First released in October of 2013, The Goldfinch was met with critical acclaim and quickly became a best seller.  The New York Times raved that The Goldfinch “[is a]…glorious, Dickensian novel, a novel that pulls together all her remarkable storytelling talents into a rapturous, symphonic whole and reminds the reader of the immersive, stay-up-all-night pleasures of reading.”  Of course, since such things are subjective, not all were fans of the book, remarking that it was too long and self-involved to be engrossing.  However, it is safe to say that The Goldfinch was one of the top books published in 2013.

 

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Review: The Fourth Realm Trilogy by John Twelve Hawks

John Twelve HawksThe anti-political techno-thriler The Traveler (2005) by John Twelve Hawks provides a look through a clouded mirror at our own society.  Twelve Hawks, whose own identity is shrouded in mystery, tells a story of parallel universes using themes of high technology and government secrecy.  While fiction, honest appraisal of this story forces us to take a critical look at our own government. The relationships between the multilayered, complex, and believable characters of Maya, Gabriel, and Gabriel’s brother Michael create a dramatic tension unlike most contemporary novels.  This is a must read for anyone who loves science fiction and wonders about the direction our society seems to be going.  Mysterious travelers, who have often been key figures that have  changed history, are the focus of a desperate struggle.  Secret societies war against each other, with the Tabula struggling for total control and the Harlequins defending the Travelers and hope and freedom against all odds. These issues resonate with our ideals of liberty and foreshadows issues. (more…)


Thou Shall Not Take Orwell’s Name in Vain

1984 by George Orwell
1984 by George Orwell

“But if thought corrupts language, language can also corrupt thought. A bad usage can spread by tradition and imitation even among people who should and do know better.”
–George Orwell, Politics and the English Language

With the telenovela that is currently starring Edward Snowden and the National Security Agency continuing to entertain us with a real life version of Where in the World is Carmen Sandiego, people from all political and social persuasions have been decrying the “Orwellian” nature of the American government and its secretive spy agencies. They shake their heads and speak of Big Brother in low voices in an attempt to sound profound. But here is the hard truth: we are not living in 1984, the NSA is not Big Brother, and there is no Two Minutes of Hate (although the Rush Limbaugh show comes pretty close).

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David Swanson: Architect of Peace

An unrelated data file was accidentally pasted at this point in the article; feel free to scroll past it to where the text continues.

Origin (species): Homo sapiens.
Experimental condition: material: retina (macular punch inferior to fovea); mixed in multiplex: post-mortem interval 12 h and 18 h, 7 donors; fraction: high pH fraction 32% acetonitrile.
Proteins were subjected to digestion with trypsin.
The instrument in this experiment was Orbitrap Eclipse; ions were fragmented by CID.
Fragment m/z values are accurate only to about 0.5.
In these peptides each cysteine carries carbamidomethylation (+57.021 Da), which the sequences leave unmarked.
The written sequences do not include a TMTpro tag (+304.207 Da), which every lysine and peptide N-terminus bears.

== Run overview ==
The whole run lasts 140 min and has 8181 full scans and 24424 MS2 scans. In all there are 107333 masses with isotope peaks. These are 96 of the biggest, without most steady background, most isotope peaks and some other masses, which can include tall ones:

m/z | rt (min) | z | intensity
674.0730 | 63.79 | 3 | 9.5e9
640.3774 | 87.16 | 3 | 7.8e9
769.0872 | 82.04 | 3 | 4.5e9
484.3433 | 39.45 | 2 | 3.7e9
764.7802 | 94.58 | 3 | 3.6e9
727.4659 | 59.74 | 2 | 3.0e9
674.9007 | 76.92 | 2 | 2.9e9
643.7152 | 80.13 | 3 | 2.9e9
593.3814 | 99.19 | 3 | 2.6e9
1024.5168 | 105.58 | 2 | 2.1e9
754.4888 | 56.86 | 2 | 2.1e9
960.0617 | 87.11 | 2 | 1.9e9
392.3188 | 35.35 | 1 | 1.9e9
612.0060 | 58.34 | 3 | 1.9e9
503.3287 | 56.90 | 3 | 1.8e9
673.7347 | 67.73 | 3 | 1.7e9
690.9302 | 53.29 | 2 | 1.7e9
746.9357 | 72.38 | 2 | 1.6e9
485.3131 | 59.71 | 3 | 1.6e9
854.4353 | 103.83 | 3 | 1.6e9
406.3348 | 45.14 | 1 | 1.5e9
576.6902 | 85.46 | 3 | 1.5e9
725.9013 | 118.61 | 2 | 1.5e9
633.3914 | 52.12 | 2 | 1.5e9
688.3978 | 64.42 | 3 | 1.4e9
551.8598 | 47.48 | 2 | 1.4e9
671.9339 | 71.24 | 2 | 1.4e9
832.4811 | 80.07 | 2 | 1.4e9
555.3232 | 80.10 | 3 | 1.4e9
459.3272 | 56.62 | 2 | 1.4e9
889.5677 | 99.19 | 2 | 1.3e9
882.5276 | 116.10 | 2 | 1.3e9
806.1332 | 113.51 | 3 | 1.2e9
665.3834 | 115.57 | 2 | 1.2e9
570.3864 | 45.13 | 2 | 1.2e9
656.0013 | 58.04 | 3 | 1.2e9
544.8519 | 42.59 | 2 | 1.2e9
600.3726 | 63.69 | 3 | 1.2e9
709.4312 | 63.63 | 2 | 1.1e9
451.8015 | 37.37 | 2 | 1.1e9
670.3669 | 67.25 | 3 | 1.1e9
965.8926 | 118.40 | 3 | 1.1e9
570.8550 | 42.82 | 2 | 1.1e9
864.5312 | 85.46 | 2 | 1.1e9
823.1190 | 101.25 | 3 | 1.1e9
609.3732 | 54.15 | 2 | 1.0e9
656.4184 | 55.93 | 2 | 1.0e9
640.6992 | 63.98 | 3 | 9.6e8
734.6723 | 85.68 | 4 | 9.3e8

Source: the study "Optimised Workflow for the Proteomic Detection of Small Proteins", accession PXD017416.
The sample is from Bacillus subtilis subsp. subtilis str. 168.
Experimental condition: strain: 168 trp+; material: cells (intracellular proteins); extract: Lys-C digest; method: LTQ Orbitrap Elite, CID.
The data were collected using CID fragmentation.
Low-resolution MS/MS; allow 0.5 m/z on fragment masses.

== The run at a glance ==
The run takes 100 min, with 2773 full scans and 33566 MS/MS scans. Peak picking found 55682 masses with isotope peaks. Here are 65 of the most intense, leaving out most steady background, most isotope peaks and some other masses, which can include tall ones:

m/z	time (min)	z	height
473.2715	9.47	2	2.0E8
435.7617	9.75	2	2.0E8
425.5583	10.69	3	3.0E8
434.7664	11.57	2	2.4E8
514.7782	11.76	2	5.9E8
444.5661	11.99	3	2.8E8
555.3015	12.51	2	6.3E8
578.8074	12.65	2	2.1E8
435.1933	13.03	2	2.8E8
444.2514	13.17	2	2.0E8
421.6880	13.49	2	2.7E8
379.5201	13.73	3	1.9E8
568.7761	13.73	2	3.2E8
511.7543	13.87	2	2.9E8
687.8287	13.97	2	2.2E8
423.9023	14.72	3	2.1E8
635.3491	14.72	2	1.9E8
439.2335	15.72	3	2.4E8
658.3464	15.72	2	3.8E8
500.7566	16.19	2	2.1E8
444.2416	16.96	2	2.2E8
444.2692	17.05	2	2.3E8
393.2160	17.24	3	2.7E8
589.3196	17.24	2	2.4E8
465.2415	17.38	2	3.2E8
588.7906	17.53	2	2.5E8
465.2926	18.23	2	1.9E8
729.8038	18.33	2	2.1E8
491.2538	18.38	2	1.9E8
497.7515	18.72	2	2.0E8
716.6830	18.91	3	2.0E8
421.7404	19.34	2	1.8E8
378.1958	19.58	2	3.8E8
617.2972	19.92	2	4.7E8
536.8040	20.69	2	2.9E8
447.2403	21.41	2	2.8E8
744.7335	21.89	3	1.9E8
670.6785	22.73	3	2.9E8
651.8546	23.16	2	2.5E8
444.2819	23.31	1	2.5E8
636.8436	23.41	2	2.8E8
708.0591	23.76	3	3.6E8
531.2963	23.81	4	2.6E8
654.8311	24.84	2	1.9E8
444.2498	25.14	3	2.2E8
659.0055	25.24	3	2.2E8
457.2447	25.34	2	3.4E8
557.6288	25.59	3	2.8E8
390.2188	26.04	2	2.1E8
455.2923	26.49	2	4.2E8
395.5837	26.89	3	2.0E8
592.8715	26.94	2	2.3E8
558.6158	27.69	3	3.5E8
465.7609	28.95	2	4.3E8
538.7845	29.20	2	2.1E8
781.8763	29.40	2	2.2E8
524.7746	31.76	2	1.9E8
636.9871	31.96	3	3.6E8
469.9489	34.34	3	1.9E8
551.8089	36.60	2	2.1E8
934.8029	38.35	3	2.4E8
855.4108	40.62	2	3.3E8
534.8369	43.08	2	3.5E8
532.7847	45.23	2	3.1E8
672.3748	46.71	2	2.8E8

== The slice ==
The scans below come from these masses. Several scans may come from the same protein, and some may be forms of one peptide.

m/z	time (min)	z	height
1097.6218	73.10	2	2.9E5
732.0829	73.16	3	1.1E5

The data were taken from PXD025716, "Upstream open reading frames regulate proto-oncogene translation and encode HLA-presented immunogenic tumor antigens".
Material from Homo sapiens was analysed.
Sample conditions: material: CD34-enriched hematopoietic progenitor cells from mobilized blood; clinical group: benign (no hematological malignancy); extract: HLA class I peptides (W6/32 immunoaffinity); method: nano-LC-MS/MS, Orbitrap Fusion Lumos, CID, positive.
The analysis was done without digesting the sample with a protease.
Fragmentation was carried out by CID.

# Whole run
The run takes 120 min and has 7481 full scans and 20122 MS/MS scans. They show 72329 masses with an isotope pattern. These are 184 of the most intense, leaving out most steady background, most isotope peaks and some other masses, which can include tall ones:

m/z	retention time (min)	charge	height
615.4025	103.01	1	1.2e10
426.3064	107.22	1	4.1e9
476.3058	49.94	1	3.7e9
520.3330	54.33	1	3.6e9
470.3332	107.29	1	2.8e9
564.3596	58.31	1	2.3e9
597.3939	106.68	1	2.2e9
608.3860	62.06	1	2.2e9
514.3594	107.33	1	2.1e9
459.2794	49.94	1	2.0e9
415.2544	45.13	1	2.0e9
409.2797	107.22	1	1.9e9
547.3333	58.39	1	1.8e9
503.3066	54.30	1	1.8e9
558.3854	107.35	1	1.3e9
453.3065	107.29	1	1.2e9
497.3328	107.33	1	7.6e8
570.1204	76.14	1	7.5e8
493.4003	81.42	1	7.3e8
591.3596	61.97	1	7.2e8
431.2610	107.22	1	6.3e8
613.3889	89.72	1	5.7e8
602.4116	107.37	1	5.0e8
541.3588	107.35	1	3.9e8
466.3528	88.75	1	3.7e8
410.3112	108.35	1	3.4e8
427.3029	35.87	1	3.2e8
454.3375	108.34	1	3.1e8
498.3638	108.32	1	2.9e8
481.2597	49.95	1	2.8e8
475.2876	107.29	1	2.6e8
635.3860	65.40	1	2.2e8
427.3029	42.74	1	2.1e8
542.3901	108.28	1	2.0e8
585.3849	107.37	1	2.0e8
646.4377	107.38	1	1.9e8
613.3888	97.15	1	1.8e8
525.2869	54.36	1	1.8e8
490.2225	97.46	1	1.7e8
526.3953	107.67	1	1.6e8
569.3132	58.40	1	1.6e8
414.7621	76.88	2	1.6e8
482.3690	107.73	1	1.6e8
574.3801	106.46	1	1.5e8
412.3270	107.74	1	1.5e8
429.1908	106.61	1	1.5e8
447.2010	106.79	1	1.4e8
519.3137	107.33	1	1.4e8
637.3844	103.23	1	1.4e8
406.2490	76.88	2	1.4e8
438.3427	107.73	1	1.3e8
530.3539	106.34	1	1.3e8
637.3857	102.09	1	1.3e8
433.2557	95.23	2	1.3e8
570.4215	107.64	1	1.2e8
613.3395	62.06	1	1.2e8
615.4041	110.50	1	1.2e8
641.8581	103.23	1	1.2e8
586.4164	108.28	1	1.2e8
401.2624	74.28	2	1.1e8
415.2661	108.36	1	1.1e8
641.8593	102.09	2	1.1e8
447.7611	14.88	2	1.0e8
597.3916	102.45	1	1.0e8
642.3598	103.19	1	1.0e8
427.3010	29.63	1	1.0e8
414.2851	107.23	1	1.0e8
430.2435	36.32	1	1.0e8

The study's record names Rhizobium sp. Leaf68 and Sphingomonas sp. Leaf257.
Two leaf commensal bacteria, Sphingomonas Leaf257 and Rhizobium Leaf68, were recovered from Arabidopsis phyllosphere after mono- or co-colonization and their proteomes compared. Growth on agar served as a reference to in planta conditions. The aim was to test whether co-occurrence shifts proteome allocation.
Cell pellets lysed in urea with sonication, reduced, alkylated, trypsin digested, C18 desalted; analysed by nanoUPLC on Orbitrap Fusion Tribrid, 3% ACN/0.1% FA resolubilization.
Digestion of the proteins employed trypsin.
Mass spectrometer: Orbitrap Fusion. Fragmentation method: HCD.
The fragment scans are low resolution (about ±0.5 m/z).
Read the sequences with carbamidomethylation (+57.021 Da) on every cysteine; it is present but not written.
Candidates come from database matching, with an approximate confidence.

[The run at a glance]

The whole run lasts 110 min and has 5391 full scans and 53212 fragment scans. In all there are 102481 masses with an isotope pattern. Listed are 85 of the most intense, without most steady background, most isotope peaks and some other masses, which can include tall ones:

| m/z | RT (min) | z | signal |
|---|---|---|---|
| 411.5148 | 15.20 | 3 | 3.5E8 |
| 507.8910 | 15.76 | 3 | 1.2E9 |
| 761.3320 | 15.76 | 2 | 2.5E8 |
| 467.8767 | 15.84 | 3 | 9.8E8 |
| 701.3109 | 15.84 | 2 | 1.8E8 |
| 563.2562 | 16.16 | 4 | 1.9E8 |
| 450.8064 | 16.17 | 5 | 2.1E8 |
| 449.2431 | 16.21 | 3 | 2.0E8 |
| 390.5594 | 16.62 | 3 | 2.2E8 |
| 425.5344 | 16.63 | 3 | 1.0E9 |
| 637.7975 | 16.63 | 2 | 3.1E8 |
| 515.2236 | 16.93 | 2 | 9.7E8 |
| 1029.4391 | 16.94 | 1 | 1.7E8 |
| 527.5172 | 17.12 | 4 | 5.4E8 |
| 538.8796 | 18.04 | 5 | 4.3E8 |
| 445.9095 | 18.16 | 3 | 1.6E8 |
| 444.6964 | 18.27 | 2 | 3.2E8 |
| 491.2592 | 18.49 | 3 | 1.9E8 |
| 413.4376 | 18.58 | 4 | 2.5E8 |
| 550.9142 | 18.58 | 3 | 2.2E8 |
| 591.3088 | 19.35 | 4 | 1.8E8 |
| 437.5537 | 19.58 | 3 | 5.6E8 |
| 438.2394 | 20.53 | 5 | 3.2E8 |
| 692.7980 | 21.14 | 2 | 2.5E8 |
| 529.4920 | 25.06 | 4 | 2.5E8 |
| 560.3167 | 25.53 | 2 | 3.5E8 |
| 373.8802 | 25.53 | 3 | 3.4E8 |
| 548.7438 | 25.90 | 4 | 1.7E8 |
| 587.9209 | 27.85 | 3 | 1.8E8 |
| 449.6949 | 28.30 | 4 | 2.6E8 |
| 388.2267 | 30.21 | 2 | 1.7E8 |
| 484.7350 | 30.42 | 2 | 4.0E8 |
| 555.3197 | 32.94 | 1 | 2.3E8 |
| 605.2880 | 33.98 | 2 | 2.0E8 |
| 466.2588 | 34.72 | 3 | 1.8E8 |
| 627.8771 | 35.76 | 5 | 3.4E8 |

Author and activist David Swanson consistently argues against war and the imperial ambitions of the United States.

Swanson, who served as the press secretary for the Dennis Kucinich campaign, also helped to introduce Kucinich’s attempt to impeach and prosecute former President George W. Bush. Swanson argues convincingly against the legality of efficacy of war itself, and the ways in which the US Presidency has reached beyond its original constitutional limitations. In 2009, Swanson published Daybreak: Undoing the Imperial Presidency and Forming a More Perfect Union, which details the ways in which the executive branch has become more extreme in the last few decades.

The main difference between his arguments and those of some others is his insistence on not only the illegitimacy of war as a tool of politics, but its use as a propaganda tool, and an instrument of fear. His book War is a Lie (2010) breaks down specific ways that reveal the true motives of those that wage war, as well as the immediate and long term consequences of keeping military force as one of the primary tools of American foreign policy.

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Book Review: The Color of the Land

The Color of the Land: Race, Nation, and the Politics of Landownership in Oklahoma, 1832-1929, by David Chang David Chang’s book examines land use and ownership in the Creek Nation in Oklahoma. His book details events from before the Trail of Tears in 1830 through the passage of the Dawes Act of 1887, the Curtis Act of 1898, Oklahoma statehood in 1907, and into the early decades of the twentieth century. Chang contends that this history of the issues of … Continued


Asheville Women's Comic Book Club: Promethea, by Alan Moore

This is a special feature from Biblio – a glimpse into the Women’s Comic Book Club that just began in our hometown of Asheville, North Carolina.  Our newest team member, Beth, joined the club and shared her experience in reading and discussing the first book: Promethea, by Alan Moore. I am a member of a local women’s comic book club in Asheville, NC. The group just started in April, and our first reading assignment was Book 1 of Promethea by … Continued